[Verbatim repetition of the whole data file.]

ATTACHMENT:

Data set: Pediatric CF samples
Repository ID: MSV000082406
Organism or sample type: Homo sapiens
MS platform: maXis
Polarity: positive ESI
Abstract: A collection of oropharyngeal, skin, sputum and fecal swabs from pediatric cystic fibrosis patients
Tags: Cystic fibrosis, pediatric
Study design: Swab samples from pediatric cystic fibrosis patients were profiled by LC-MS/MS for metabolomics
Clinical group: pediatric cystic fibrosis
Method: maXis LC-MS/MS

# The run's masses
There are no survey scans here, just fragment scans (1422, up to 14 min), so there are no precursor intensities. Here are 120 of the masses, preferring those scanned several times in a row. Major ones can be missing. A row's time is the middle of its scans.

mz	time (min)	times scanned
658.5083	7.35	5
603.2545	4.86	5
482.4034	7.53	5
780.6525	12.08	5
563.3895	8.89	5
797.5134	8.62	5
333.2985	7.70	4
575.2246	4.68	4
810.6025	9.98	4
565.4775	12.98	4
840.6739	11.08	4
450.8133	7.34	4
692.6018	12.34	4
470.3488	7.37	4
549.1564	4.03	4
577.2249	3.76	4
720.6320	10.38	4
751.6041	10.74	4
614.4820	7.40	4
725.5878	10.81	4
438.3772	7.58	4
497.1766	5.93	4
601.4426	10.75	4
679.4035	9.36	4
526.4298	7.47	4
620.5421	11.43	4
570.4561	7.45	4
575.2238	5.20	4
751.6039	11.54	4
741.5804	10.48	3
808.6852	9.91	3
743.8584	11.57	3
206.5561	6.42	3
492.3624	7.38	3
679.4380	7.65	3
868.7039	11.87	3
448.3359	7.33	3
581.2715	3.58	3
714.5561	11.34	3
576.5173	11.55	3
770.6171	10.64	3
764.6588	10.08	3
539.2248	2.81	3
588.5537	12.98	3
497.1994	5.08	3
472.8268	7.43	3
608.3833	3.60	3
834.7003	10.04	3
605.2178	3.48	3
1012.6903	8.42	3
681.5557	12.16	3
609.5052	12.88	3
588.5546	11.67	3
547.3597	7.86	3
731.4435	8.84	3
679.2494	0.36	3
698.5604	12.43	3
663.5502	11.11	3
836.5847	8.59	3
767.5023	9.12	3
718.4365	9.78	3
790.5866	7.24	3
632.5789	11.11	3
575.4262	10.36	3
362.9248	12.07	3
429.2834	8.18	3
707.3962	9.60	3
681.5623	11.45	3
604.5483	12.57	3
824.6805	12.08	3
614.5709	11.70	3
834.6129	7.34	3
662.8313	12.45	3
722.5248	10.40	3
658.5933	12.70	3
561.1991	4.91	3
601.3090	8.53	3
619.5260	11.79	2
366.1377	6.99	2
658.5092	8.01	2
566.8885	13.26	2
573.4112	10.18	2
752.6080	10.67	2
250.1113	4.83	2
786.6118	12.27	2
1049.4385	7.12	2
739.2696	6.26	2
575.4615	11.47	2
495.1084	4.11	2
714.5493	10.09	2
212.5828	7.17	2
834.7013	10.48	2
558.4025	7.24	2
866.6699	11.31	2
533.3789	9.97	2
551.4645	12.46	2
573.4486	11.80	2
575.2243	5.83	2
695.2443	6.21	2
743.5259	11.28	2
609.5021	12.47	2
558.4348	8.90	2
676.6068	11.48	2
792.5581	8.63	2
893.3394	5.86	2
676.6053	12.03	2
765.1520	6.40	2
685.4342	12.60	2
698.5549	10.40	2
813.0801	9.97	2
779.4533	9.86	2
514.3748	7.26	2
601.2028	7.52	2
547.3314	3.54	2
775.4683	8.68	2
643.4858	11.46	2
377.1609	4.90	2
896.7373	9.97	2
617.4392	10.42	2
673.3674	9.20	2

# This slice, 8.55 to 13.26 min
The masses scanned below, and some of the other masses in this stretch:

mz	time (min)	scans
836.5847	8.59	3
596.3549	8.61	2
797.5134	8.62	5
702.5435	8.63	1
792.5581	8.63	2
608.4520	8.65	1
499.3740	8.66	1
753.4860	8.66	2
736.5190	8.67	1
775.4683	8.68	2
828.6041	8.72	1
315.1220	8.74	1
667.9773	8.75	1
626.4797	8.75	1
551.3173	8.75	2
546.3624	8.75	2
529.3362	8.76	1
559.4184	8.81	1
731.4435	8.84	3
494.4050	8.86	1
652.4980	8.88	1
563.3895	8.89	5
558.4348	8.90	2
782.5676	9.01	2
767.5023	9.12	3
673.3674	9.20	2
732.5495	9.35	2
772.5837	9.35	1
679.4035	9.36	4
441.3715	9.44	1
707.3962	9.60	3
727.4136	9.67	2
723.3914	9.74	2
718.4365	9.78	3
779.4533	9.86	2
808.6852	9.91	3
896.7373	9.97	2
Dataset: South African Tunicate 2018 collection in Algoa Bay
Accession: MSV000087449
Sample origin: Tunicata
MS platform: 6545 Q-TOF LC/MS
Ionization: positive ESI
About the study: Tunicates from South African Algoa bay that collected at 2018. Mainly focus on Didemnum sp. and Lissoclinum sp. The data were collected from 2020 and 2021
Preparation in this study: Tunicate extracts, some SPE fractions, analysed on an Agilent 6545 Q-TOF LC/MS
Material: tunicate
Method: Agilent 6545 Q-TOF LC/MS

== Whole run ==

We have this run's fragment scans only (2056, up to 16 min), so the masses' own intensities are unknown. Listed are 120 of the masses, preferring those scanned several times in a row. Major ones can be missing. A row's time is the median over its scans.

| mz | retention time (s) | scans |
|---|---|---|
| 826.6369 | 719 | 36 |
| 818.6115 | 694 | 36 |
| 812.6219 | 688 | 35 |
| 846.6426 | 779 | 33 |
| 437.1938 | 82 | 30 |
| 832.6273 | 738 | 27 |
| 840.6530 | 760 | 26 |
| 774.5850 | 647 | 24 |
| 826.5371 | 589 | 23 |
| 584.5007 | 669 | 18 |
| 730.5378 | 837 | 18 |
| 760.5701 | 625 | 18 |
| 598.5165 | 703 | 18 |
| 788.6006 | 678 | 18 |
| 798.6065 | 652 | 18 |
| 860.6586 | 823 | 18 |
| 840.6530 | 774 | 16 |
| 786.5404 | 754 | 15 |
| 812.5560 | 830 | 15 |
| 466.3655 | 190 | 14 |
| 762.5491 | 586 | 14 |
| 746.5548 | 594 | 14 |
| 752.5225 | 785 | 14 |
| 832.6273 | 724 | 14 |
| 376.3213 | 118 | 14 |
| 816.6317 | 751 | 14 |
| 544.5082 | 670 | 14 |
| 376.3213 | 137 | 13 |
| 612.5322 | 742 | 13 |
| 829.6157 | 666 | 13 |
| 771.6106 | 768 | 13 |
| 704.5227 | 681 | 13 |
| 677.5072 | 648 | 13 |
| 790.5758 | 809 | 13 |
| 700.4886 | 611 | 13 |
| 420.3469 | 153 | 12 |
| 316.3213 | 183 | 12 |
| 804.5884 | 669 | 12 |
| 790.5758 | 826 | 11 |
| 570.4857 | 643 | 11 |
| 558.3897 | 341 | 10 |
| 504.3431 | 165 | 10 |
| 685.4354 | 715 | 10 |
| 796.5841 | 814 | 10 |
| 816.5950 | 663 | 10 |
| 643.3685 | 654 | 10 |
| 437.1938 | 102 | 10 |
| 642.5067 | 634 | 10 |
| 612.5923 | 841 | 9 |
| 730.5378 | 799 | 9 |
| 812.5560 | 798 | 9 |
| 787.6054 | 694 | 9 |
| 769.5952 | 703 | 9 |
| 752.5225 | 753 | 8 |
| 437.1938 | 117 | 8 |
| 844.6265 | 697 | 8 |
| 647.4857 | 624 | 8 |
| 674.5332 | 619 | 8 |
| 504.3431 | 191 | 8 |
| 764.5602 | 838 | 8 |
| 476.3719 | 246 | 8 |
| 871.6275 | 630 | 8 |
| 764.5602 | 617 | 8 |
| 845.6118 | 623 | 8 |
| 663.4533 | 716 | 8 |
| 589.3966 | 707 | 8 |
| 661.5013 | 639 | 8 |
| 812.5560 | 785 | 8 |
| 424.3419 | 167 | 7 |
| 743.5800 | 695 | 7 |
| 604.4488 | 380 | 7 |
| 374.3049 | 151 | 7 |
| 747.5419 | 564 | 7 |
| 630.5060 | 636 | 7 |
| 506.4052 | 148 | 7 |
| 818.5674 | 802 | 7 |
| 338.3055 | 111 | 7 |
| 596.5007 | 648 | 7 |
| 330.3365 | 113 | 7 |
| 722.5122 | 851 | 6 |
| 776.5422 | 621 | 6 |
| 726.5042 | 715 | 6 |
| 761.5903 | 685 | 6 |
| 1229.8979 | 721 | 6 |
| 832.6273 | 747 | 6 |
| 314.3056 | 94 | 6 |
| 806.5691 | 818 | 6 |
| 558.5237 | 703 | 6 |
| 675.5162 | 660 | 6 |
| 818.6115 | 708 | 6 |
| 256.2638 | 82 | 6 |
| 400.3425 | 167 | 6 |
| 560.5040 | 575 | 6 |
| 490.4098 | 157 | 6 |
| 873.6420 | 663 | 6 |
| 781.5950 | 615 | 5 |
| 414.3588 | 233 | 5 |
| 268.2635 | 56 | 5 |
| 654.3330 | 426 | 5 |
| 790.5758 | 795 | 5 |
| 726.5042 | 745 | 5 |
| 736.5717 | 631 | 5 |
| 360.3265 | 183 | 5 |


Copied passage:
Data set: Pediatric CF samples
Repository ID: MSV000082406
Organism or sample type: Homo sapiens
MS platform: maXis
Polarity: positive ESI
Abstract: A collection of oropharyngeal, skin, sputum and fecal swabs from pediatric cystic fibrosis patients
Tags: Cystic fibrosis, pediatric
Study design: Swab samples from pediatric cystic fibrosis patients were profiled by LC-MS/MS for metabolomics
Clinical group: pediatric cystic fibrosis
Method: maXis LC-MS/MS

# The run's masses
There are no survey scans here, just fragment scans (1422, up to 14 min), so there are no precursor intensities. Here are 120 of the masses, preferring those scanned several times in a row. Major ones can be missing. A row's time is the middle of its scans.

mz	time (min)	times scanned
658.5083	7.35	5
603.2545	4.86	5
482.4034	7.53	5
780.6525	12.08	5
563.3895	8.89	5
797.5134	8.62	5
333.2985	7.70	4
575.2246	4.68	4
810.6025	9.98	4
565.4775	12.98	4
840.6739	11.08	4
450.8133	7.34	4
692.6018	12.34	4
470.3488	7.37	4
549.1564	4.03	4
577.2249	3.76	4
720.6320	10.38	4
751.6041	10.74	4
614.4820	7.40	4
725.5878	10.81	4
438.3772	7.58	4
497.1766	5.93	4
601.4426	10.75	4
679.4035	9.36	4
526.4298	7.47	4
620.5421	11.43	4
570.4561	7.45	4
575.2238	5.20	4
751.6039	11.54	4
741.5804	10.48	3
808.6852	9.91	3
743.8584	11.57	3
206.5561	6.42	3
492.3624	7.38	3
679.4380	7.65	3
868.7039	11.87	3
448.3359	7.33	3
581.2715	3.58	3
714.5561	11.34	3
576.5173	11.55	3
770.6171	10.64	3
764.6588	10.08	3
539.2248	2.81	3
588.5537	12.98	3
497.1994	5.08	3
472.8268	7.43	3
608.3833	3.60	3
834.7003	10.04	3
605.2178	3.48	3
1012.6903	8.42	3
681.5557	12.16	3
609.5052	12.88	3
588.5546	11.67	3
547.3597	7.86	3
731.4435	8.84	3
679.2494	0.36	3
698.5604	12.43	3
663.5502	11.11	3
836.5847	8.59	3
767.5023	9.12	3
718.4365	9.78	3
790.5866	7.24	3
632.5789	11.11	3
575.4262	10.36	3
362.9248	12.07	3
429.2834	8.18	3
707.3962	9.60	3
681.5623	11.45	3
604.5483	12.57	3
824.6805	12.08	3
614.5709	11.70	3
834.6129	7.34	3
662.8313	12.45	3
722.5248	10.40	3
658.5933	12.70	3
561.1991	4.91	3
601.3090	8.53	3
619.5260	11.79	2
366.1377	6.99	2
658.5092	8.01	2
566.8885	13.26	2
573.4112	10.18	2
752.6080	10.67	2
250.1113	4.83	2
786.6118	12.27	2
1049.4385	7.12	2
739.2696	6.26	2
575.4615	11.47	2
495.1084	4.11	2
714.5493	10.09	2
212.5828	7.17	2
834.7013	10.48	2
558.4025	7.24	2
866.6699	11.31	2
533.3789	9.97	2
551.4645	12.46	2
573.4486	11.80	2
575.2243	5.83	2
695.2443	6.21	2
743.5259	11.28	2
609.5021	12.47	2
558.4348	8.90	2
676.6068	11.48	2
792.5581	8.63	2
893.3394	5.86	2
676.6053	12.03	2
765.1520	6.40	2
685.4342	12.60	2
698.5549	10.40	2
813.0801	9.97	2
779.4533	9.86	2
514.3748	7.26	2
601.2028	7.52	2
547.3314	3.54	2
775.4683	8.68	2
643.4858	11.46	2
377.1609	4.90	2
896.7373	9.97	2
617.4392	10.42	2
673.3674	9.20	2

# This slice, 8.55 to 13.26 min
The masses scanned below, and some of the other masses in this stretch:

mz	time (min)	scans
836.5847	8.59	3
596.3549	8.61	2
797.5134	8.62	5
702.5435	8.63	1
792.5581	8.63	2
608.4520	8.65	1
499.3740	8.66	1
753.4860	8.66	2
736.5190	8.67	1
775.4683	8.68	2
828.6041	8.72	1
315.1220	8.74	1
667.9773	8.75	1
626.4797	8.75	1
551.3173	8.75	2
546.3624	8.75	2
529.3362	8.76	1
559.4184	8.81	1
731.4435	8.84	3
494.4050	8.86	1
652.4980	8.88	1
563.3895	8.89	5
558.4348	8.90	2
782.5676	9.01	2
767.5023	9.12	3
673.3674	9.20	2
732.5495	9.35	2
772.5837	9.35	1
679.4035	9.36	4
441.3715	9.44	1
707.3962	9.60	3
727.4136	9.67	2
723.3914	9.74	2
718.4365	9.78	3
779.4533	9.86	2
808.6852	9.91	3
896.7373	9.97	2
Dataset: South African Tunicate 2018 collection in Algoa Bay
Accession: MSV000087449
Sample origin: Tunicata
MS platform: 6545 Q-TOF LC/MS
Ionization: positive ESI
About the study: Tunicates from South African Algoa bay that collected at 2018. Mainly focus on Didemnum sp. and Lissoclinum sp. The data were collected from 2020 and 2021
Preparation in this study: Tunicate extracts, some SPE fractions, analysed on an Agilent 6545 Q-TOF LC/MS
Material: tunicate
Method: Agilent 6545 Q-TOF LC/MS

== Whole run ==

We have this run's fragment scans only (2056, up to 16 min), so the masses' own intensities are unknown. Listed are 120 of the masses, preferring those scanned several times in a row. Major ones can be missing. A row's time is the median over its scans.

| mz | retention time (s) | scans |
|---|---|---|
| 826.6369 | 719 | 36 |
| 818.6115 | 694 | 36 |
| 812.6219 | 688 | 35 |
| 846.6426 | 779 | 33 |
| 437.1938 | 82 | 30 |
| 832.6273 | 738 | 27 |
| 840.6530 | 760 | 26 |
| 774.5850 | 647 | 24 |
| 826.5371 | 589 | 23 |
| 584.5007 | 669 | 18 |
| 730.5378 | 837 | 18 |
| 760.5701 | 625 | 18 |
| 598.5165 | 703 | 18 |
| 788.6006 | 678 | 18 |
| 798.6065 | 652 | 18 |
| 860.6586 | 823 | 18 |
| 840.6530 | 774 | 16 |
| 786.5404 | 754 | 15 |
| 812.5560 | 830 | 15 |
| 466.3655 | 190 | 14 |
| 762.5491 | 586 | 14 |
| 746.5548 | 594 | 14 |
| 752.5225 | 785 | 14 |
| 832.6273 | 724 | 14 |
| 376.3213 | 118 | 14 |
| 816.6317 | 751 | 14 |
| 544.5082 | 670 | 14 |
| 376.3213 | 137 | 13 |
| 612.5322 | 742 | 13 |
| 829.6157 | 666 | 13 |
| 771.6106 | 768 | 13 |
| 704.5227 | 681 | 13 |
| 677.5072 | 648 | 13 |
| 790.5758 | 809 | 13 |
| 700.4886 | 611 | 13 |
| 420.3469 | 153 | 12 |
| 316.3213 | 183 | 12 |
| 804.5884 | 669 | 12 |
| 790.5758 | 826 | 11 |
| 570.4857 | 643 | 11 |
| 558.3897 | 341 | 10 |
| 504.3431 | 165 | 10 |
| 685.4354 | 715 | 10 |
| 796.5841 | 814 | 10 |
| 816.5950 | 663 | 10 |
| 643.3685 | 654 | 10 |
| 437.1938 | 102 | 10 |
| 642.5067 | 634 | 10 |
| 612.5923 | 841 | 9 |
| 730.5378 | 799 | 9 |
| 812.5560 | 798 | 9 |
| 787.6054 | 694 | 9 |
| 769.5952 | 703 | 9 |
| 752.5225 | 753 | 8 |
| 437.1938 | 117 | 8 |
| 844.6265 | 697 | 8 |
| 647.4857 | 624 | 8 |
| 674.5332 | 619 | 8 |
| 504.3431 | 191 | 8 |
| 764.5602 | 838 | 8 |
| 476.3719 | 246 | 8 |
| 871.6275 | 630 | 8 |
| 764.5602 | 617 | 8 |
| 845.6118 | 623 | 8 |
| 663.4533 | 716 | 8 |
| 589.3966 | 707 | 8 |
| 661.5013 | 639 | 8 |
| 812.5560 | 785 | 8 |
| 424.3419 | 167 | 7 |
| 743.5800 | 695 | 7 |
| 604.4488 | 380 | 7 |
| 374.3049 | 151 | 7 |
| 747.5419 | 564 | 7 |
| 630.5060 | 636 | 7 |
| 506.4052 | 148 | 7 |
| 818.5674 | 802 | 7 |
| 338.3055 | 111 | 7 |
| 596.5007 | 648 | 7 |
| 330.3365 | 113 | 7 |
| 722.5122 | 851 | 6 |
| 776.5422 | 621 | 6 |
| 726.5042 | 715 | 6 |
| 761.5903 | 685 | 6 |
| 1229.8979 | 721 | 6 |
| 832.6273 | 747 | 6 |
| 314.3056 | 94 | 6 |
| 806.5691 | 818 | 6 |
| 558.5237 | 703 | 6 |
| 675.5162 | 660 | 6 |
| 818.6115 | 708 | 6 |
| 256.2638 | 82 | 6 |
| 400.3425 | 167 | 6 |
| 560.5040 | 575 | 6 |
| 490.4098 | 157 | 6 |
| 873.6420 | 663 | 6 |
| 781.5950 | 615 | 5 |
| 414.3588 | 233 | 5 |
| 268.2635 | 56 | 5 |
| 654.3330 | 426 | 5 |
| 790.5758 | 795 | 5 |
| 726.5042 | 745 | 5 |
| 736.5717 | 631 | 5 |
| 360.3265 | 183 | 5 |